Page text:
After the Boston Marathon bombings, Danny Bent took on a cross-country challenge
The athlete-adventurer co-founded a relay run called One Run for Boston that started in Los Angeles and ended at the marathon finish line to raise funds for victims.
Courtesy of Danny Bent/One Run for Boston
Moments after he tumbled more than 30 feet down the side of a mountain in 2009, Danny Bent opened his eyes, regained use of his limbs, found his bike, and climbed back up to the road to rejoin his friends for the last 60 miles of their cycling trip.
He was a little banged up, but filled with gratitude to be alive. He also had a realization: If he was going to make a difference in this world, it was time to start.
So he did.
The young man from Devon, England, traded in his high-paying job in finance for a profession that he thought would have the most influence: elementary school teacher.
"I just felt like you could make a difference as a teacher," he says. "That's what it's all about, making a difference."
Since then, Mr. Bent has made it his life's purpose to get his heart and soul behind the causes he believes in, forgoing sleep, comfort, and financial success to inspire people to take even small steps to bridge self-imposed or societal divides and show their compassion for others.
His caring threads through every encounter and adventure he has taken on, from inspiring classrooms of 8-year-olds to raising $50,000 for children living with HIV and more than $500,000 for victims of the Boston Marathon bombings – all accompanied by hugs and smiles.
As a teacher he incorporated tree-climbing and paint-throwing activities in his classes. His childlike enthusiasm and alacrity not only kept children's attention, say his colleagues and students, it resulted in a room full of children who learned to believe in themselves.
"Mr. Bent was like no other," says Gus Branston, who had Bent as his teacher for a year. "He captivated my imagination and did the impossible." Gus's sister Tatty, who was also in Bent's class, adds: "He made me believe anything was possible. His dreams … inspired me, but they helped me, too. He taught me to always work for your dreams and that all was possible."
But that wasn't enough for Bent. After getting blank stares from his students one day when he was teaching them about India, he looked for a way to connect his students with people outside their school – and outside England. He settled on a plan to become a teacher in a remote village in India; meanwhile, his students back in England would follow his activities.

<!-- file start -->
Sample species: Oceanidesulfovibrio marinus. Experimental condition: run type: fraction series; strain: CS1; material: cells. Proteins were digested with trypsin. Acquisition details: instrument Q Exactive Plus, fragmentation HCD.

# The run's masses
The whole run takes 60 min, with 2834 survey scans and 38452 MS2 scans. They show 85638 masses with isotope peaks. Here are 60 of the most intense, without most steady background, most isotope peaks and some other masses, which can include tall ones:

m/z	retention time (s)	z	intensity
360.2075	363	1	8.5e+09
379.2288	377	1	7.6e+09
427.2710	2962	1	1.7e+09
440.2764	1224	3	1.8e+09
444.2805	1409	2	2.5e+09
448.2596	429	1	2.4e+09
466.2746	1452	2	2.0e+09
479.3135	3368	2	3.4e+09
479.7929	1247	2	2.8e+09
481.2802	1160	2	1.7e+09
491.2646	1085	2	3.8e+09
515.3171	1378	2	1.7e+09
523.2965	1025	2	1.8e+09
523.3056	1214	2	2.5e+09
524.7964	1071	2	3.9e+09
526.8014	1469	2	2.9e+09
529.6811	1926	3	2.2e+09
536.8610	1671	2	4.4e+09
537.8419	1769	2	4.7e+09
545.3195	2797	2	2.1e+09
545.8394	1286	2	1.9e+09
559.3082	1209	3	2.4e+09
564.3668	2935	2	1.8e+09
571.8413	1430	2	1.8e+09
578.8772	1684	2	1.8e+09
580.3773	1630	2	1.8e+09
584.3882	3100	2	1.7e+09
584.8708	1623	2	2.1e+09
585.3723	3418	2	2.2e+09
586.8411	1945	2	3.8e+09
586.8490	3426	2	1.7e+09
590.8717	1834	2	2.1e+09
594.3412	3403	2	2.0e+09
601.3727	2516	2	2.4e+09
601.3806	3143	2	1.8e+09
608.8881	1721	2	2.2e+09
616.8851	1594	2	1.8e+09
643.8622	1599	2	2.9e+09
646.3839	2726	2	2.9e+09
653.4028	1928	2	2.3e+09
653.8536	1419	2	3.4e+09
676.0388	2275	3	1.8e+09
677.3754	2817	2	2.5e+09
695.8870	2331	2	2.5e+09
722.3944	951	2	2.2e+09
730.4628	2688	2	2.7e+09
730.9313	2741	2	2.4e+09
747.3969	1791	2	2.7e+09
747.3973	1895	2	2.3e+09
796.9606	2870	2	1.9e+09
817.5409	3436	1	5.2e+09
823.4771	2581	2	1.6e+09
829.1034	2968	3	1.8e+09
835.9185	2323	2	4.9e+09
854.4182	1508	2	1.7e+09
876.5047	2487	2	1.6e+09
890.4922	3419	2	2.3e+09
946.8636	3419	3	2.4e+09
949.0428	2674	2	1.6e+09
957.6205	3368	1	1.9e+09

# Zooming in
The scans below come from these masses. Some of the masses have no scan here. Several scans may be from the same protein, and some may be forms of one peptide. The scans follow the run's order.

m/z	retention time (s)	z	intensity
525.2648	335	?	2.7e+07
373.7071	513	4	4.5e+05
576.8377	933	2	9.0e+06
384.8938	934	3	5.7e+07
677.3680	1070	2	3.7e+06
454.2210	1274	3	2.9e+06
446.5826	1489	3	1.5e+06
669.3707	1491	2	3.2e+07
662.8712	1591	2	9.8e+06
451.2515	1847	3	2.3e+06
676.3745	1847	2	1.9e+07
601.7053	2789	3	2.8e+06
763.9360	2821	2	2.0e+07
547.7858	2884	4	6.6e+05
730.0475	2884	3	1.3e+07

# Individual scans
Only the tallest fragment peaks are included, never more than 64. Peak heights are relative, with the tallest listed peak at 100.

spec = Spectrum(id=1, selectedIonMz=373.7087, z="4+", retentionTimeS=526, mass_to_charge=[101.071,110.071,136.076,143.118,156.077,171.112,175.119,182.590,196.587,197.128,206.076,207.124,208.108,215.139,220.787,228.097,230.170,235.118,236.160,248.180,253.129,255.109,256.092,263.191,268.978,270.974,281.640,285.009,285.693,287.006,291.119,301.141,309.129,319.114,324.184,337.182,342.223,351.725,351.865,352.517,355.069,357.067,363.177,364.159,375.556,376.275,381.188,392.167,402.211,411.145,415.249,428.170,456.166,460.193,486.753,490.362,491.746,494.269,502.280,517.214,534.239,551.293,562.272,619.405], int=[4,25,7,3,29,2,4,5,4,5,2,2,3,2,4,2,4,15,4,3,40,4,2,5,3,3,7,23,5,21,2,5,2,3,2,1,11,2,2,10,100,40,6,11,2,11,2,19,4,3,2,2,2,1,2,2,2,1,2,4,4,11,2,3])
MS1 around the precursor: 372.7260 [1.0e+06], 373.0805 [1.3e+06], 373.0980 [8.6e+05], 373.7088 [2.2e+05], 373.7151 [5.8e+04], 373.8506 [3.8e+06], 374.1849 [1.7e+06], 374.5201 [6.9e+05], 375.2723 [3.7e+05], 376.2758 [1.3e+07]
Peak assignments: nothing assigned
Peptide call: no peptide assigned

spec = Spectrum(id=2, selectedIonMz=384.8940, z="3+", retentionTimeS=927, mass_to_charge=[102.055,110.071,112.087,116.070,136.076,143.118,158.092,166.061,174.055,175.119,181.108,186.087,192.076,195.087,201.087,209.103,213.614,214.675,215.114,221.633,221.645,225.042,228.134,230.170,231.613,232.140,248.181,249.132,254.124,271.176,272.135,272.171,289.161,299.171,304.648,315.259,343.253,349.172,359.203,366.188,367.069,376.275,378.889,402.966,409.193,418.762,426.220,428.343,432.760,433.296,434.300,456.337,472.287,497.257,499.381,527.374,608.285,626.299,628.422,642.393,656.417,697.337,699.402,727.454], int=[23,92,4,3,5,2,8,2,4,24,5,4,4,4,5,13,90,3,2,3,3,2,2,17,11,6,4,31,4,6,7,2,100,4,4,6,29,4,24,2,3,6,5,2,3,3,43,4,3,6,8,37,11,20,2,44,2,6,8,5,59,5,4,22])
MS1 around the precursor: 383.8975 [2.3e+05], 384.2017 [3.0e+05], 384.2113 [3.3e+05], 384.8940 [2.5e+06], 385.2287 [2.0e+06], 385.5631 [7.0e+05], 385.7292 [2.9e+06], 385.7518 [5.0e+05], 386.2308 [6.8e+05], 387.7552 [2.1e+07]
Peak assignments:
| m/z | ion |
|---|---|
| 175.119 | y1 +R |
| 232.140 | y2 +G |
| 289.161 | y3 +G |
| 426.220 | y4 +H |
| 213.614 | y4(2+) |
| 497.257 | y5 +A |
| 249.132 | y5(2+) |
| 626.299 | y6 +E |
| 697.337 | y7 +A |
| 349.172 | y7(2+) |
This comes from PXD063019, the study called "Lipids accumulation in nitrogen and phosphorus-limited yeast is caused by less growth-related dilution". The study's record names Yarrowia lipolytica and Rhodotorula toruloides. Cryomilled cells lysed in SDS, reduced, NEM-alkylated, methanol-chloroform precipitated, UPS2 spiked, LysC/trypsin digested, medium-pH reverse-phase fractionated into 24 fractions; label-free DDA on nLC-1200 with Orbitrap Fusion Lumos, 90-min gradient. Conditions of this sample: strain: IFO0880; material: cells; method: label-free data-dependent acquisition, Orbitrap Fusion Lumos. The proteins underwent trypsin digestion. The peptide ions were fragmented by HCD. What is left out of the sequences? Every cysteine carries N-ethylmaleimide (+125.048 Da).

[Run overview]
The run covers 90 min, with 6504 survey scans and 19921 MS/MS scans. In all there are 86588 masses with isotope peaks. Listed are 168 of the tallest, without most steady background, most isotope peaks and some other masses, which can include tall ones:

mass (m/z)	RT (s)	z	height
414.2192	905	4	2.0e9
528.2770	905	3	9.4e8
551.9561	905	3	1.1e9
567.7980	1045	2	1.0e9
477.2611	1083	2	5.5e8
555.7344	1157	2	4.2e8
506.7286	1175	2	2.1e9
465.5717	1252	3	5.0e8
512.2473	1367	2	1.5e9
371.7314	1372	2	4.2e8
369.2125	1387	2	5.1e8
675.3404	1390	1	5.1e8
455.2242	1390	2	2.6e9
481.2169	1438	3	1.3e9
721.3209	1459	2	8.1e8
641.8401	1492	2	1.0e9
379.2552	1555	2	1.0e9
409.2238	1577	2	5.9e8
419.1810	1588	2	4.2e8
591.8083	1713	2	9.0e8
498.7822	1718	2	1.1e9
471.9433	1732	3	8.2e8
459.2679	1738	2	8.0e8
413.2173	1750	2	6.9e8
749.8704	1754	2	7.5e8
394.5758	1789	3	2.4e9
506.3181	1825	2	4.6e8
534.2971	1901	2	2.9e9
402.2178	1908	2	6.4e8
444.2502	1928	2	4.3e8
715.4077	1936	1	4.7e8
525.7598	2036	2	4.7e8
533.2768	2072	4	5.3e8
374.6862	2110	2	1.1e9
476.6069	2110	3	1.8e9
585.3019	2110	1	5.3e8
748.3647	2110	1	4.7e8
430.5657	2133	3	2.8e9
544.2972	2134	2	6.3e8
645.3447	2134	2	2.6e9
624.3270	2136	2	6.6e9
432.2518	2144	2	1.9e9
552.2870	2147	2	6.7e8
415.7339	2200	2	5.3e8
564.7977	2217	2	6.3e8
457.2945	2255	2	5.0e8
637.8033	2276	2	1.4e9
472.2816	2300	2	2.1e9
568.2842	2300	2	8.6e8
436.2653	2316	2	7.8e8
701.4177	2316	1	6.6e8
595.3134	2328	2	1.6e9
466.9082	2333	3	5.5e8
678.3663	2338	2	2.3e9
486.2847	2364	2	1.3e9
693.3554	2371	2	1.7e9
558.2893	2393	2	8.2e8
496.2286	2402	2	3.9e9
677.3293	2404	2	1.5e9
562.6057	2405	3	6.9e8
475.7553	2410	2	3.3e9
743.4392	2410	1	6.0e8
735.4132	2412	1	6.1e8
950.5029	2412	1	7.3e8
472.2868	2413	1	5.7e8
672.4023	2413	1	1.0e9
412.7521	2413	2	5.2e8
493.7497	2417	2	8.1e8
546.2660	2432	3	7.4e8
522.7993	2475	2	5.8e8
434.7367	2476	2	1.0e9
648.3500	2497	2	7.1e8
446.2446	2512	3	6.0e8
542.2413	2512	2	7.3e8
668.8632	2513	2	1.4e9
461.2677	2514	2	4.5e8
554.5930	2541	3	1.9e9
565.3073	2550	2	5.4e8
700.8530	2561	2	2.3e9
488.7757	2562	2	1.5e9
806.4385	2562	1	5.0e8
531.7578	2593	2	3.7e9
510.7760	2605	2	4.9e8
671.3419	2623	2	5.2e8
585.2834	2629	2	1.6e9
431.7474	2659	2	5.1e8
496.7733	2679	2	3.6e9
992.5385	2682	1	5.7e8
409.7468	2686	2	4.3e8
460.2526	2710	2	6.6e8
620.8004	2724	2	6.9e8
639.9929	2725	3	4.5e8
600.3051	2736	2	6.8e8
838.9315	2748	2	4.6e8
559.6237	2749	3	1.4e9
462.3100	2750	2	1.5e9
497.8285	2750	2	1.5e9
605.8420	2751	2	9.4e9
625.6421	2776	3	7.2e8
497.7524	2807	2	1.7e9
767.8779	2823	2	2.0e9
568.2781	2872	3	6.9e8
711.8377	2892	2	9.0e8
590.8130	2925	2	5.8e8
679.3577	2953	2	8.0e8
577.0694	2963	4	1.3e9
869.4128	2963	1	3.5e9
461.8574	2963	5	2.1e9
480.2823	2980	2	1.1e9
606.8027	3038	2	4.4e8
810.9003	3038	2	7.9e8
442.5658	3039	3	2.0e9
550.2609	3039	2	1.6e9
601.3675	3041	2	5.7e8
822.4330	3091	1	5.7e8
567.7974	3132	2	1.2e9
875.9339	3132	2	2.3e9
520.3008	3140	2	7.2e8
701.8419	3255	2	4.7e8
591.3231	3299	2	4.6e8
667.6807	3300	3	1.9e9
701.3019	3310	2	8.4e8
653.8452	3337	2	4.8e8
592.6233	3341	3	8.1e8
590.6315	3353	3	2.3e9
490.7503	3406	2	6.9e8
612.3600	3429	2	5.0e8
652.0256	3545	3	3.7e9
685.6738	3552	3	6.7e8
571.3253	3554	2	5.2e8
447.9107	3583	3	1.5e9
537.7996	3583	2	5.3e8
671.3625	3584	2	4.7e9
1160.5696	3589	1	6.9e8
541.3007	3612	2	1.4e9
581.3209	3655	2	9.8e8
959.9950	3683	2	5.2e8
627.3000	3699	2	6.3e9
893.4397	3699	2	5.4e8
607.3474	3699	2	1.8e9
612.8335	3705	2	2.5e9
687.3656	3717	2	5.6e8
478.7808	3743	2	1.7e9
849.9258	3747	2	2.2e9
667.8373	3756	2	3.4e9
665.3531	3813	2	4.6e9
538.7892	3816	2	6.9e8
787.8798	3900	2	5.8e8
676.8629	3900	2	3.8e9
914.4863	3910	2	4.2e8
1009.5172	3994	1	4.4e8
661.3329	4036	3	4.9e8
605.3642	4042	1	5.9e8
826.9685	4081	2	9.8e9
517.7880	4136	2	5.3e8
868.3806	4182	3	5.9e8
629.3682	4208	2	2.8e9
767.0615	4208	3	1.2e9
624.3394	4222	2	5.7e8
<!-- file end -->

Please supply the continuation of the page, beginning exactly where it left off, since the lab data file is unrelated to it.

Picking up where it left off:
He had taught his students about the ill effects that burning fossil fuels has on the environment, so he decided to make his journey in an eco-friendly way – by riding to India on a bicycle.
Biking 9,000 miles from England to India led him to write a bestselling book about his experiences, which in turn led to raising $50,000 for children living with HIV/AIDS – something he had seen up close on his six-month journey.
He also began to give motivational talks around the world.
"After I wrote my book about my travels," Bent says, "people were writing me and saying " 'I really want to do something. What can I do to help the world?' And I thought, 'Oh, this is so great. We could build a little army here to help.' "
Bent's efforts have taught him a thing or two. "There are more good people in this world than there are bad people," he says. "And if you work really hard, you can achieve anything you like in this life."
He's also learned that showing you care enough to cross a divide, any divide, can sometimes mean more than giving away money. At an individual level, it can mean giving a stranger a hug – an approach Danny is passionate about.
"A handshake is so impersonal," he says, stressing that a personal connection and compassion can have a healing effect.
Perhaps it's no surprise, then, that when Bent heard the news of the Boston Marathon bombings in 2013, the athlete-adventurer, together with a friend, devised a plan to show solidarity with the people who had been affected. Within a month's time, he and Kate Treleaven convinced another friend to set up a website. Then they traveled to Los Angeles and began planning a relay run across America.